Climate Intel An Expanding Factor in CRE Decisions
JULY 27, 2022 3:00 CHAVA GOURARIE The Commercial Observer
Throw a dart at a globe, and you will hit a recent, or current, climate-related disaster. In July, 100 million Americans were under an extreme heat warning, Western Europe was on fire, London broke 104 degrees Fahrenheit, and Delhi, which broke 120 degrees for the first time in May, was again experiencing a deadly heat wave.
Each one of these events is an outlier, but taken together, it’s a pattern that suggests that it’s prudent, if not crucial, for commercial real estate investors, owners and lenders to evaluate their exposure to a changing climate.
Some lenders and real estate investors have already begun incorporating climate intelligence into their decision-making, while a crop of startups and consultancies are building real estate-specific platforms to provide actionable climate intelligence to guide them. “It’s in the name,” said Karan Chopra, the COO of Cervest, one such climate analytics startup. “Given that it’s real estate and real assets that they care about, [real estate] is actually one of the sectors that is most interested in thinking about how to use climate intelligence. Because, at the end of the day, that affects both growth decisions that they’re making as well as asset protection and value protection decisions on their portfolios.”
Until recently, sustainability in a corporate context referred almost exclusively to a company’s carbon footprint, which in real estate meant a move towards cleaner energy, electrified buildings, and more sustainable building materials.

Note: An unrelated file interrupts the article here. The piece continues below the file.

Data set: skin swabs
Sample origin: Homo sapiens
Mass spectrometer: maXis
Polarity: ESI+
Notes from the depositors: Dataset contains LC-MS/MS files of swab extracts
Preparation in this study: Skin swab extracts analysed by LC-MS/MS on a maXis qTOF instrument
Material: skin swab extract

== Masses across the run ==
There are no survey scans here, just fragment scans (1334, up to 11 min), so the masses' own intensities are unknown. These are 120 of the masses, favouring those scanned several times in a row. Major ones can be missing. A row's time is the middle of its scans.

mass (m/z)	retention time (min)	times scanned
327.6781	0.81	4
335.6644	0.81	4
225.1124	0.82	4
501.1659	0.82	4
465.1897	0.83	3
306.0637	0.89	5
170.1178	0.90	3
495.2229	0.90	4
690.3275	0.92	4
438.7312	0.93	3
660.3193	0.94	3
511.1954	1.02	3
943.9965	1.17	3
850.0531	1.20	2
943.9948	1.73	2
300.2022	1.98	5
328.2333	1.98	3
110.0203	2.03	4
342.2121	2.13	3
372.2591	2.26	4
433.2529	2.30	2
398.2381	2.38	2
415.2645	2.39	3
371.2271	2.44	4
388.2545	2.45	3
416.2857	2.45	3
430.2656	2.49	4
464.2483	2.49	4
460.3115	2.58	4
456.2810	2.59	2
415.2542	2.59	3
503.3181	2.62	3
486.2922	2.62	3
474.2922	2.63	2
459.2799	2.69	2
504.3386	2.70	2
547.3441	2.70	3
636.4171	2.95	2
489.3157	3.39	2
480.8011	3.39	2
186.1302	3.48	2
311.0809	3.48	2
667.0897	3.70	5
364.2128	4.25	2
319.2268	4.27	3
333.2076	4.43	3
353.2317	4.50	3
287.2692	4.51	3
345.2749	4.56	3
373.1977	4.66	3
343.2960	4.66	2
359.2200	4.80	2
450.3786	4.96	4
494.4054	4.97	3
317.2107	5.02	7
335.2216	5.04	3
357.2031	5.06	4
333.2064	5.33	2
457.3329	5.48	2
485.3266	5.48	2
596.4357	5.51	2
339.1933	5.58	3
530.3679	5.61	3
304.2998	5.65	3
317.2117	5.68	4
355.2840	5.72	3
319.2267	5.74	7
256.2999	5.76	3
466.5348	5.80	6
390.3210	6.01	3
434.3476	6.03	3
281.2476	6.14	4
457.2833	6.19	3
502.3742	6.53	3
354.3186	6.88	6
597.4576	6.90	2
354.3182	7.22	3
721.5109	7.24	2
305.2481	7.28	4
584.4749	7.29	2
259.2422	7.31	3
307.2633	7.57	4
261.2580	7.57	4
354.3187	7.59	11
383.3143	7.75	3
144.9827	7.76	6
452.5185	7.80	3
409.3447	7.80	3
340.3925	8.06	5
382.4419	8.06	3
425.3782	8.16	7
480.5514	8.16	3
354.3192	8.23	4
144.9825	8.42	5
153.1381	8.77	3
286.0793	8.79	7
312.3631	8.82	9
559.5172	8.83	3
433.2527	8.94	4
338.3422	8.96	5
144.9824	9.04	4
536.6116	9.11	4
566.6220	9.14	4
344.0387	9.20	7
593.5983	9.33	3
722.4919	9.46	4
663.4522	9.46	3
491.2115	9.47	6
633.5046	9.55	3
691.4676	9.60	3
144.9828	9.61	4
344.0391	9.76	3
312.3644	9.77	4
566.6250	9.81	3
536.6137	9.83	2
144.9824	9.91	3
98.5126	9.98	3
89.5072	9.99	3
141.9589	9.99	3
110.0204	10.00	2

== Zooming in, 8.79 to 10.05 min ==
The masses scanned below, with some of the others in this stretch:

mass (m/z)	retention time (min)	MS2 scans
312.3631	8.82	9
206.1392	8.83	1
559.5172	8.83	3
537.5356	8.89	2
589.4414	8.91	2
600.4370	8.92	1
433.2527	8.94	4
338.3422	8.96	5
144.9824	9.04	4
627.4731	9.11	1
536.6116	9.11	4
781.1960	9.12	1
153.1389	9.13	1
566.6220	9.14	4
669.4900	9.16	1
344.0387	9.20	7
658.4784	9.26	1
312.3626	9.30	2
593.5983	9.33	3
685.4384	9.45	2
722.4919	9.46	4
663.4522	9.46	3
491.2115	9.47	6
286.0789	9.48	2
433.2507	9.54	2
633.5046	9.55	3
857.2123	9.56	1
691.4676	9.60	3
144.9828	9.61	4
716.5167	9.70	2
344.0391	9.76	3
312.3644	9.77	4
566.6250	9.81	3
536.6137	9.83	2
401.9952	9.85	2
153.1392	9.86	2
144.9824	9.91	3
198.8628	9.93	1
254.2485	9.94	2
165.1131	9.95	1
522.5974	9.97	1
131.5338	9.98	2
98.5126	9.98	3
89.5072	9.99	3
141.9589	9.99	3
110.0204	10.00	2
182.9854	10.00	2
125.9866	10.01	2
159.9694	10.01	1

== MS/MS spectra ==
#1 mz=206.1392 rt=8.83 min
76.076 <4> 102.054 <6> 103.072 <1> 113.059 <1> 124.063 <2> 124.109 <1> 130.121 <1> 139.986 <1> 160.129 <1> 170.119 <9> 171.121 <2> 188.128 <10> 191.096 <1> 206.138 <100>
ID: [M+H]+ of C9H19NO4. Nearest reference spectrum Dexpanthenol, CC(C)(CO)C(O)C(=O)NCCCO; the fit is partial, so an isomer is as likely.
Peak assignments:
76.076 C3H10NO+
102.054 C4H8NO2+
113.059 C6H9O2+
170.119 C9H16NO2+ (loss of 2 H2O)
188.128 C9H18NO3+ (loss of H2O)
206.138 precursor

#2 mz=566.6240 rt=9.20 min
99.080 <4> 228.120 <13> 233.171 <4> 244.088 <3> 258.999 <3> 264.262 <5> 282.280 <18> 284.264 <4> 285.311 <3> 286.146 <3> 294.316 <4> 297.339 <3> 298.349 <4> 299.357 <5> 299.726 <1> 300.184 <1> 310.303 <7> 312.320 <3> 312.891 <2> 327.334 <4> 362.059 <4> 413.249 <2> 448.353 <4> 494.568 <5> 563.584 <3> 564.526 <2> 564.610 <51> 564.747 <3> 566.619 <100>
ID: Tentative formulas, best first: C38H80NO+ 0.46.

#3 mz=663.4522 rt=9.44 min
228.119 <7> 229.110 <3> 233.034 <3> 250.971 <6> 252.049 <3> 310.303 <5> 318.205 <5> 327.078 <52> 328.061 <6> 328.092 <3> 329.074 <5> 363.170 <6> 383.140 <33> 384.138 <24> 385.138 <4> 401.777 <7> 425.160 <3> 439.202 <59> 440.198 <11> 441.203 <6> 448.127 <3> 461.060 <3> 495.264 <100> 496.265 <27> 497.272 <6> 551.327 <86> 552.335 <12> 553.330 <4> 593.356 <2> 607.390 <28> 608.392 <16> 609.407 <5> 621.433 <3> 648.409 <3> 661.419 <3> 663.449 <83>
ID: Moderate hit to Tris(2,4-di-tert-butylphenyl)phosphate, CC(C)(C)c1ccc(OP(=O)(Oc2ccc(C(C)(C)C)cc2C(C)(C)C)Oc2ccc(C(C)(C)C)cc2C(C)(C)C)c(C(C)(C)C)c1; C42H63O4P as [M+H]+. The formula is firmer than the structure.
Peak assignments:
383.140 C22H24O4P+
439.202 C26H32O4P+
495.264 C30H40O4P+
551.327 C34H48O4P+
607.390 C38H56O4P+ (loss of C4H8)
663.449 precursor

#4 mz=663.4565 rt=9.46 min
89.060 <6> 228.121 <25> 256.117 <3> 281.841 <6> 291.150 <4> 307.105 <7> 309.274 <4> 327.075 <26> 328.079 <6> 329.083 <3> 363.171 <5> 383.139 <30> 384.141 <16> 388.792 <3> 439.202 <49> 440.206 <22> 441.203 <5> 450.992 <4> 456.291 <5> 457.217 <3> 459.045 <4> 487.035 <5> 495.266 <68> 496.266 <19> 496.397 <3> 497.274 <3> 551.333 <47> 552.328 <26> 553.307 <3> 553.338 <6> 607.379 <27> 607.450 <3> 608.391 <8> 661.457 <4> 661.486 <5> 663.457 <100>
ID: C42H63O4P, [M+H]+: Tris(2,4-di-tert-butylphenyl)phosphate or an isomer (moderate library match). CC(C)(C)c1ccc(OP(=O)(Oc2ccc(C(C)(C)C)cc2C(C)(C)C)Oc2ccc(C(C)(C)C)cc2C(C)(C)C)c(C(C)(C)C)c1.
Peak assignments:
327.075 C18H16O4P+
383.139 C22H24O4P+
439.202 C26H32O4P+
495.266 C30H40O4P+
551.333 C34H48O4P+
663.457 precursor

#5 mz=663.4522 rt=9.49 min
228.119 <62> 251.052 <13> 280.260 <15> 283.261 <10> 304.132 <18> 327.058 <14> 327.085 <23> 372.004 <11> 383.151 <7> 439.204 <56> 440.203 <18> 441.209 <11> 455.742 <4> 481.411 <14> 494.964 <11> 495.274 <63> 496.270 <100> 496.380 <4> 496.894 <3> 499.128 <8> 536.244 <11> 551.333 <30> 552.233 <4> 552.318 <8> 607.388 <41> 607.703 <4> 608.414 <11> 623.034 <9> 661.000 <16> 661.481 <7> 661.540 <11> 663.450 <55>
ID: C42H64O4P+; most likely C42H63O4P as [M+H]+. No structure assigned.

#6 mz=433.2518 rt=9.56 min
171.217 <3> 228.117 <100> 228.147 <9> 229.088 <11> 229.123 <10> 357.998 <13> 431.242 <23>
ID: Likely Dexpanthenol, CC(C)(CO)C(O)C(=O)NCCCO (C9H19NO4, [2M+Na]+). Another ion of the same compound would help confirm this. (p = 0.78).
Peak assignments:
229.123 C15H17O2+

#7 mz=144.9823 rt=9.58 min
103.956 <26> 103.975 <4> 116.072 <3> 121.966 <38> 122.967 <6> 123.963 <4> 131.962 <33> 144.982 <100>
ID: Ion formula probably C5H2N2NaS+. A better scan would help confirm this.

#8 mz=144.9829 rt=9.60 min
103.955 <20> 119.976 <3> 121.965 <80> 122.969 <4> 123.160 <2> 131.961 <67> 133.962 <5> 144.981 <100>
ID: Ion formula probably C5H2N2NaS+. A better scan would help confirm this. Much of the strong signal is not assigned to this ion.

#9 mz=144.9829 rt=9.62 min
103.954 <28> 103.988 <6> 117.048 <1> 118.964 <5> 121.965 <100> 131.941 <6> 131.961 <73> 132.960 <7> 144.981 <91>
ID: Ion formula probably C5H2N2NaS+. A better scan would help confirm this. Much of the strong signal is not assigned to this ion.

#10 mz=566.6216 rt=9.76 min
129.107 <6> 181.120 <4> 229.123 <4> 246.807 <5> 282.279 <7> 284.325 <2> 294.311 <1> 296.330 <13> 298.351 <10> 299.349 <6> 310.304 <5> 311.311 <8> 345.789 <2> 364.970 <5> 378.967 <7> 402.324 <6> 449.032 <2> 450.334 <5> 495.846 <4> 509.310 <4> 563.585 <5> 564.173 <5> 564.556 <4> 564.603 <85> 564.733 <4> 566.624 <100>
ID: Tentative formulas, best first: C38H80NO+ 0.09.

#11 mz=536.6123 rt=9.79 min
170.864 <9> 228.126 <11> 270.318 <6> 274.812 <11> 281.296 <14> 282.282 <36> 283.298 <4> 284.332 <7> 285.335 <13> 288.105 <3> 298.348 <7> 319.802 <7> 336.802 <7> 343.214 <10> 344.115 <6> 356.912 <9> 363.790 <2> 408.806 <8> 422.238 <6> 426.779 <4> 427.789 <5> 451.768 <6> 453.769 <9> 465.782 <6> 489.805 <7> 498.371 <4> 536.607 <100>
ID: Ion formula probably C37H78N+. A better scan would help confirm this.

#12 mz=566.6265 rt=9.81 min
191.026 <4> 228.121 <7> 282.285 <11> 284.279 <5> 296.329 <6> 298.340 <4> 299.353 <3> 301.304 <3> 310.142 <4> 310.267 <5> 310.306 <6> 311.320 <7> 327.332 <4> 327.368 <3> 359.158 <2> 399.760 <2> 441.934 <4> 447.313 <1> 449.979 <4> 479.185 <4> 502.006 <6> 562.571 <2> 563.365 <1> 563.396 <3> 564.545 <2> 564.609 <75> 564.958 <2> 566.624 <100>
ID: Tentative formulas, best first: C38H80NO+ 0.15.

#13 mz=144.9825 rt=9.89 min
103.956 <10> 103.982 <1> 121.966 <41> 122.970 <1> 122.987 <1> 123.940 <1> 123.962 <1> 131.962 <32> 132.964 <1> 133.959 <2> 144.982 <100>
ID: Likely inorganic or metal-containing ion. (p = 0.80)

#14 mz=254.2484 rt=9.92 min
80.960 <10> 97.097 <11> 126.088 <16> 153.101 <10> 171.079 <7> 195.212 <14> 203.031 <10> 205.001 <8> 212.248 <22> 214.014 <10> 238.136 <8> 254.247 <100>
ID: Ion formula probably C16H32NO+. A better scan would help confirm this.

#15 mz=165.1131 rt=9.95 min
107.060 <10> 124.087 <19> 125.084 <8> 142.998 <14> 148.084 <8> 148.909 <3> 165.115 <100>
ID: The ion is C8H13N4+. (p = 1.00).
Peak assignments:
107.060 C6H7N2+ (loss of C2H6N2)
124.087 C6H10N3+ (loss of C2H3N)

Now, as the effects of climate change become more pronounced, corporations have begun to focus not only on their carbon contribution, but on their climate risk as well. To understand their exposure, big banks are snapping up climate data startups, rating agencies are beginning to integrate climate risk into some rating assessments, and early adopters in real estate are beginning to assess what their exposure to further climate change might mean for their portfolios. “There’s an increased recognition that resilience is a part of ESG,” said Mark Nelson, head of advanced technology and research at Arup, an engineering and design firm which has its own climate intelligence platform. “People are paying attention to the value and cost of retrofit and repairs.”
In essence, companies like Arup are trying to put a price on the impacts of climate change.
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